Edited by Hossein Pakzad MD
Watch Video: Introduction to Stress Fractures of the foot
Stress Fractures occur when excessive repetitive force is applied to a localized area of bone. Activities such as walking, running, and repeated jumping can subject the bones of the foot to large forces, often leading to microscopic cracks in the bone, called “microfractures.” Normally, the body is able to sufficiently heal these microfractures, leading to a stronger bone able to accommodate these higher forces in the future. However, when the rate of loading on the foot is such that the body’s healing response cannot keep up, a stress reaction can develop. Eventually, if the forces continue, the bone structure can fail and a stress fracture will occur. An individual’s lack of sufficient biology to heal microfractures (i.e., low calcium, vitamin D, or thyroid hormone) can also contribute or lead to stress fractures.
Stress fractures occur in the same manner that you would break a paper clip – excessive wiggling back and force will lead to breakage. Stress fractures can occur in:
- Normal bone that is subject to extraordinarily excessive repetitive loading. An example of this would be a new army recruit going on a long march as part of basic training who, as a result of this dramatic increase in repetitive loading, develops a stress fracture (often called a “March” fracture).
- Weakened or brittle bone that is subject to seemingly normal repetitive forces. For example, a person with thin bone (ex. osteoporosis) who walks much more than they are used to.
Stress fractures do not occur in random locations. They occur in certain bones, and locations within those bones, that are absorbing excessive repetitive force. Some of these bones have distinct areas with diminished blood supply which makes them prone to have less potential for healing. Each person’s foot absorbs force in a slightly different manner, which is dictated by that person’s foot shape, alignment, foot stiffness, and gait pattern. Common sites of stress fractures in the foot include:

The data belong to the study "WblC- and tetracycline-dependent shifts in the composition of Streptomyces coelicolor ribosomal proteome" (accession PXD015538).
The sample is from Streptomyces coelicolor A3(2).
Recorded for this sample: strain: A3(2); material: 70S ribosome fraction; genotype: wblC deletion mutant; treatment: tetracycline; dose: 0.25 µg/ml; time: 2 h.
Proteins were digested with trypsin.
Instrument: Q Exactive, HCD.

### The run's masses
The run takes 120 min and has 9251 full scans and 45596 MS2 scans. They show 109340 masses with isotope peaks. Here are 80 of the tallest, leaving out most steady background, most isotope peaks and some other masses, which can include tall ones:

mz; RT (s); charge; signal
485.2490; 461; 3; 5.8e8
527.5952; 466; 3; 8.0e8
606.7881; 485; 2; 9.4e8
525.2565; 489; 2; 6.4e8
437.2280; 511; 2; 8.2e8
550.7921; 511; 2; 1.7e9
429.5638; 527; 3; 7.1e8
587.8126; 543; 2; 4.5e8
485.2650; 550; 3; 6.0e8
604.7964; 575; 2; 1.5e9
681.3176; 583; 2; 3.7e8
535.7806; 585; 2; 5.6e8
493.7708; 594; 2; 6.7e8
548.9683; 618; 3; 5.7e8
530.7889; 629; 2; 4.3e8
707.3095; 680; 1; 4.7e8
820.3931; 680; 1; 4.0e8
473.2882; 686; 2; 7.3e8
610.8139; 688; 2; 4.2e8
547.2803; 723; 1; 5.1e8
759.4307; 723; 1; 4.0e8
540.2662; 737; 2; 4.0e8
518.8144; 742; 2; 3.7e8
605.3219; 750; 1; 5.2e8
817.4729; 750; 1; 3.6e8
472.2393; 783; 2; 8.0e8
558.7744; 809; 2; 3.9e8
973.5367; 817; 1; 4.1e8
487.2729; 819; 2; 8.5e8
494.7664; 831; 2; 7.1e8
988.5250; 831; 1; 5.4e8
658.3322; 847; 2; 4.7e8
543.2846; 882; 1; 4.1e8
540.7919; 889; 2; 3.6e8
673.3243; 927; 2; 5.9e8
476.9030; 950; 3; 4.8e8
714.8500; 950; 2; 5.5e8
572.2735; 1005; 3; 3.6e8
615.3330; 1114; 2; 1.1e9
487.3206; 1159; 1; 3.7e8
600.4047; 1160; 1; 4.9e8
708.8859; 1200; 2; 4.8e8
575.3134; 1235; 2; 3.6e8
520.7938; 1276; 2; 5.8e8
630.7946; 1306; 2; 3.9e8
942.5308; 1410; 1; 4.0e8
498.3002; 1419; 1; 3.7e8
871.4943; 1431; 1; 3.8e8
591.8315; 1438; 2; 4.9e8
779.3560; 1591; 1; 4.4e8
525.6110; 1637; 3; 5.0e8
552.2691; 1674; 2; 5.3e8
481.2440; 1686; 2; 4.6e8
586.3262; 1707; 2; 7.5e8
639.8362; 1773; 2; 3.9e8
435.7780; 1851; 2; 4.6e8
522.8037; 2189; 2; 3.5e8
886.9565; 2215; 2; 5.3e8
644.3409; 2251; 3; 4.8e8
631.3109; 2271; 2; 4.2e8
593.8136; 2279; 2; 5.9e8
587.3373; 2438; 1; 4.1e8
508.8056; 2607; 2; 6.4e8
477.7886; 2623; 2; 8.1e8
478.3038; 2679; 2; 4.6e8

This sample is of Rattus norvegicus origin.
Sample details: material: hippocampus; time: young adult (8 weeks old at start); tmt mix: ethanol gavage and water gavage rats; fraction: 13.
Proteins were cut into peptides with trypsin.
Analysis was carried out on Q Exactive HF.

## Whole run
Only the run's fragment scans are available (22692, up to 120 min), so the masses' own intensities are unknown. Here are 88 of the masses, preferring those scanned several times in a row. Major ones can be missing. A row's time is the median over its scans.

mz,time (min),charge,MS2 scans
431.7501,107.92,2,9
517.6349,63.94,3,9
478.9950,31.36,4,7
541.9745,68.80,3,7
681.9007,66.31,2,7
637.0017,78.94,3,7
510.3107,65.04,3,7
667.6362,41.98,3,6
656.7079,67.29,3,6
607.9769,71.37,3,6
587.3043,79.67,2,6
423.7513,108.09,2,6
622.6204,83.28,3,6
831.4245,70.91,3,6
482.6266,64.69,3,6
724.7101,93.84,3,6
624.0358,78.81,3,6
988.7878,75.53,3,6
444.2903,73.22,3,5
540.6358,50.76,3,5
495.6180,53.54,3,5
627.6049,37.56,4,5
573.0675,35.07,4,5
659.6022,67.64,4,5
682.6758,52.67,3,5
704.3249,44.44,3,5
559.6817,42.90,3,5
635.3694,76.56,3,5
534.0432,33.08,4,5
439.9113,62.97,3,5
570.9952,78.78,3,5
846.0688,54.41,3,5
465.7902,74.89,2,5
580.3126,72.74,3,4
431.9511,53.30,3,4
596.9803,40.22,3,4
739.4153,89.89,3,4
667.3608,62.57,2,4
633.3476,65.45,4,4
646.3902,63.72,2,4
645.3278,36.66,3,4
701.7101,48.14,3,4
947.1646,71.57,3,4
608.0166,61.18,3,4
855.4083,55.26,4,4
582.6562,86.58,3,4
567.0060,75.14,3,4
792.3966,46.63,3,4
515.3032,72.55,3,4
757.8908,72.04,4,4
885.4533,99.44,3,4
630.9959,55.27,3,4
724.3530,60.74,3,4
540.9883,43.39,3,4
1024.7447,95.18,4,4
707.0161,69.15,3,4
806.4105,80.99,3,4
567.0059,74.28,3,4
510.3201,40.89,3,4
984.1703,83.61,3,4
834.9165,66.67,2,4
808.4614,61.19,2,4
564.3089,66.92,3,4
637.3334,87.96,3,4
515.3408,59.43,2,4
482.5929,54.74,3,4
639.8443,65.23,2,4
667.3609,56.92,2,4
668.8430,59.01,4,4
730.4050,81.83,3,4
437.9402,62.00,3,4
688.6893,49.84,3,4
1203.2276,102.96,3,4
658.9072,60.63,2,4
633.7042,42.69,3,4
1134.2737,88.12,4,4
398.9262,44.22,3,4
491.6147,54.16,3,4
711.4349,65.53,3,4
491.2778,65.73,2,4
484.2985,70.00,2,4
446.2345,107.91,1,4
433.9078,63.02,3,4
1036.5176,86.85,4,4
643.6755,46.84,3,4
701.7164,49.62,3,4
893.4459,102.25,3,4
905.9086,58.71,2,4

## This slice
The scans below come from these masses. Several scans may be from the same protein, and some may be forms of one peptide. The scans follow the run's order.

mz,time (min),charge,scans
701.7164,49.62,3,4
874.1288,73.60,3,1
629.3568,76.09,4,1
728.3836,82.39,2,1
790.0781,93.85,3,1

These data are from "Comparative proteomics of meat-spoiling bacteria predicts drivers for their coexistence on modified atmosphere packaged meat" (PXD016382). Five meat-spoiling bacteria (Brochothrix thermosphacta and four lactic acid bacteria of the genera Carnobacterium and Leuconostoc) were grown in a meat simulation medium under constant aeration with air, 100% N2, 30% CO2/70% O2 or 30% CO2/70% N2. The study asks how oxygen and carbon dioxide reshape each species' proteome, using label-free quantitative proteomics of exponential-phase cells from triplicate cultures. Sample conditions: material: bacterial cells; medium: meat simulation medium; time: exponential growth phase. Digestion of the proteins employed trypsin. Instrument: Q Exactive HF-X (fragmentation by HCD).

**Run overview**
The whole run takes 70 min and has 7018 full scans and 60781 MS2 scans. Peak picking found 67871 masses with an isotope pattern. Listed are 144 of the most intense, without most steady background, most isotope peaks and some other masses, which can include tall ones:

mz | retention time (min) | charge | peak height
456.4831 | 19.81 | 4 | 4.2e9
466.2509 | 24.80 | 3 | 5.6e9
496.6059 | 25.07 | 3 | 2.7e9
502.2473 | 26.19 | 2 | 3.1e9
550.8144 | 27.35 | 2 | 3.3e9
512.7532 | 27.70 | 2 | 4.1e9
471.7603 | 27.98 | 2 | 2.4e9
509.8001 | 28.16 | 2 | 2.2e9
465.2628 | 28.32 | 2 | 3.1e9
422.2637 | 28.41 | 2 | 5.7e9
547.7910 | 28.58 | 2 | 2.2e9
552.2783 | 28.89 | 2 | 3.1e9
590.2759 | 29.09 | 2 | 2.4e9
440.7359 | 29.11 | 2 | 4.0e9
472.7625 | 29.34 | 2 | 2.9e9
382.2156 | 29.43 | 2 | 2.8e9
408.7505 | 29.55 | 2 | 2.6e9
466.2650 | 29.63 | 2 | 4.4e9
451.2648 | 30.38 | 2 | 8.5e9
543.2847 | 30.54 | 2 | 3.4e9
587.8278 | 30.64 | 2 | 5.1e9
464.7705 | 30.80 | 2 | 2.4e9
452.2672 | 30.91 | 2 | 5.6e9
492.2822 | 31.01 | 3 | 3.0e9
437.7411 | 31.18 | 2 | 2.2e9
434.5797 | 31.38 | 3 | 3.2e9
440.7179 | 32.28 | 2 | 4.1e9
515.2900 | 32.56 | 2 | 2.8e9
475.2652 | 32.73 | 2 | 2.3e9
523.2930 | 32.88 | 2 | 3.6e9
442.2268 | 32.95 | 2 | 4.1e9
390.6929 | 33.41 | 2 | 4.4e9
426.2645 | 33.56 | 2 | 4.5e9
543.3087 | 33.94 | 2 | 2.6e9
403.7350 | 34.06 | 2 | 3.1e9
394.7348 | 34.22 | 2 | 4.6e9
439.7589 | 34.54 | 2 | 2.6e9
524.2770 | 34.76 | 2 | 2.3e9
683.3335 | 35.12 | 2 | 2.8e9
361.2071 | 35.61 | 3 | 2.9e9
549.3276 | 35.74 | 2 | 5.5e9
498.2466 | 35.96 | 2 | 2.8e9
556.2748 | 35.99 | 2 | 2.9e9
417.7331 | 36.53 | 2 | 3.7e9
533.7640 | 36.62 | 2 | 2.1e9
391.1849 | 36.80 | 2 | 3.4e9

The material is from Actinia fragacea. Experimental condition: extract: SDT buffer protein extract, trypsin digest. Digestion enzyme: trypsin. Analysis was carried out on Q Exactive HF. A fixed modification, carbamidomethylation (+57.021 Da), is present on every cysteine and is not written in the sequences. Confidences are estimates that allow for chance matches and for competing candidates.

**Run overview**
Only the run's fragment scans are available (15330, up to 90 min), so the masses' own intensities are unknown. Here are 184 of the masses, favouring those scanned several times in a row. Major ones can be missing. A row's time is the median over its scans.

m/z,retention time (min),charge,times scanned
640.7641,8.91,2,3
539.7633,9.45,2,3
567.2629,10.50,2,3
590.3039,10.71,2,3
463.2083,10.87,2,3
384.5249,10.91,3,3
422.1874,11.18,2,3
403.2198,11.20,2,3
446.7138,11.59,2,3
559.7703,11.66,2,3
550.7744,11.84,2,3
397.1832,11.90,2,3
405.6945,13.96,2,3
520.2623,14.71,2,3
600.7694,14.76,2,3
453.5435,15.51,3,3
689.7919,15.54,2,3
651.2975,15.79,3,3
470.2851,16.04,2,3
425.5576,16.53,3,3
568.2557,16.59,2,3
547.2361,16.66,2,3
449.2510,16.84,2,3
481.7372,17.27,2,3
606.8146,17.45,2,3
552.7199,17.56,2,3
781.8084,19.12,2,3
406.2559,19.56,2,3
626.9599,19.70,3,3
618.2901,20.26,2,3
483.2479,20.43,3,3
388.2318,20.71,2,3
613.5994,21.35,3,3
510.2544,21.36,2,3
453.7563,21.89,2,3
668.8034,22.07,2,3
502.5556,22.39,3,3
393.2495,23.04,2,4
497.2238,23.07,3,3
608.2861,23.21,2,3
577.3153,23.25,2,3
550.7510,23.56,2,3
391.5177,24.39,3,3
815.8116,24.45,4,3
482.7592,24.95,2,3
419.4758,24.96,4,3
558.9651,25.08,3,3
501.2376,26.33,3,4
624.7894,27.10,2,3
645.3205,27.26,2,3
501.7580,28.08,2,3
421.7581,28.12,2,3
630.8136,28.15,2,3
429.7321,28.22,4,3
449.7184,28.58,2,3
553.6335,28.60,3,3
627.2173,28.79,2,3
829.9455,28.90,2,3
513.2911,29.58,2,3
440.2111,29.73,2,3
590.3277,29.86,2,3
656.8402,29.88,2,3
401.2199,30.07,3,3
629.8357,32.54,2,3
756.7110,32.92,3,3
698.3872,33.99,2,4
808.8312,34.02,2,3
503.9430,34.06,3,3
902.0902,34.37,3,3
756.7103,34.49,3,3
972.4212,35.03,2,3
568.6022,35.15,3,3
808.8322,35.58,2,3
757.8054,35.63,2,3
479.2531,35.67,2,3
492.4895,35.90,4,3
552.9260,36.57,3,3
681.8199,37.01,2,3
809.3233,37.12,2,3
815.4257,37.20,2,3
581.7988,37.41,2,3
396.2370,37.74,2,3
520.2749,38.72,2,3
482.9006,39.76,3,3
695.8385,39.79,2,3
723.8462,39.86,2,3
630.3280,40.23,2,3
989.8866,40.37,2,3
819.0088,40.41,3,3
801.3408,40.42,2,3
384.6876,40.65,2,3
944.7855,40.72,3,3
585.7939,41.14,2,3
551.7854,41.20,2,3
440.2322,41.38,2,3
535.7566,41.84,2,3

- 2nd or 3rd Metatarsal Neck Region
- Base of 5th Metatarsal (Jones Fracture)
- Sesamoids of the Great Toe
Diagnosis of a stress fracture requires a high degree of suspicion as the fracture often does not show up in the first two weeks on the initial x-ray. Patients will usually report localized aching pain in the effected area. They will give a history of some increase in their normal activity level (ex. went for a long hike this weekend). They usually do not report a specific injury when the pain began. They may have a history of a condition that predisposes them to weaker bones such as: Osteoporosis (weak thin bone); Amenorrhea (loss of normal menstrual cycle); or a history of smoking.
X-rays may initially be negative, as it often takes 10 days or more for a callus (new bone) to form and be visualized on x-rays. Bone scans and MRIs are more likely to be positive in stress fractures. It is possible, and in fact common, to see fluid or “edema” in bones on an MRI without having an obvious stress fracture. This represents a “stress reaction” and is equivalent to microscopic bone fracturing without a complete stress fracture. The fracture, if present, is usually visible on an MRI. If there is a concern, a CT scan can usually confirm the diagnosis of stress fracture, as well as clearly define the location and size of the fracture.
Most stress fractures do not require surgery. Treatment generally involves:
- Resting the affected area until the bone adequately heals, often 6-8 weeks or more. This can be accomplished with crutches and a CAM walker boot.
- Avoiding any activities that caused the injury or exacerbate the symptoms.
- Correcting any risk factor that may predispose to further stress fractures, including training issues, footwear, and nutritional or hormonal deficiencies. Certain stress fractures may require surgery in order to aid in healing or prevent non-healing (i.e., non-union) or refracture. These “high risk” stress fractures include the Jones fracture, a displaced navicular stress fracture, and other stress fractures that may not heal adequately with non-surgical treatment. The decision for surgery should be made by an orthopaedic surgeon with experience treating these types of injuries.
Edited on October 24, 2017
Previously Edited by Kenneth Hunt, MD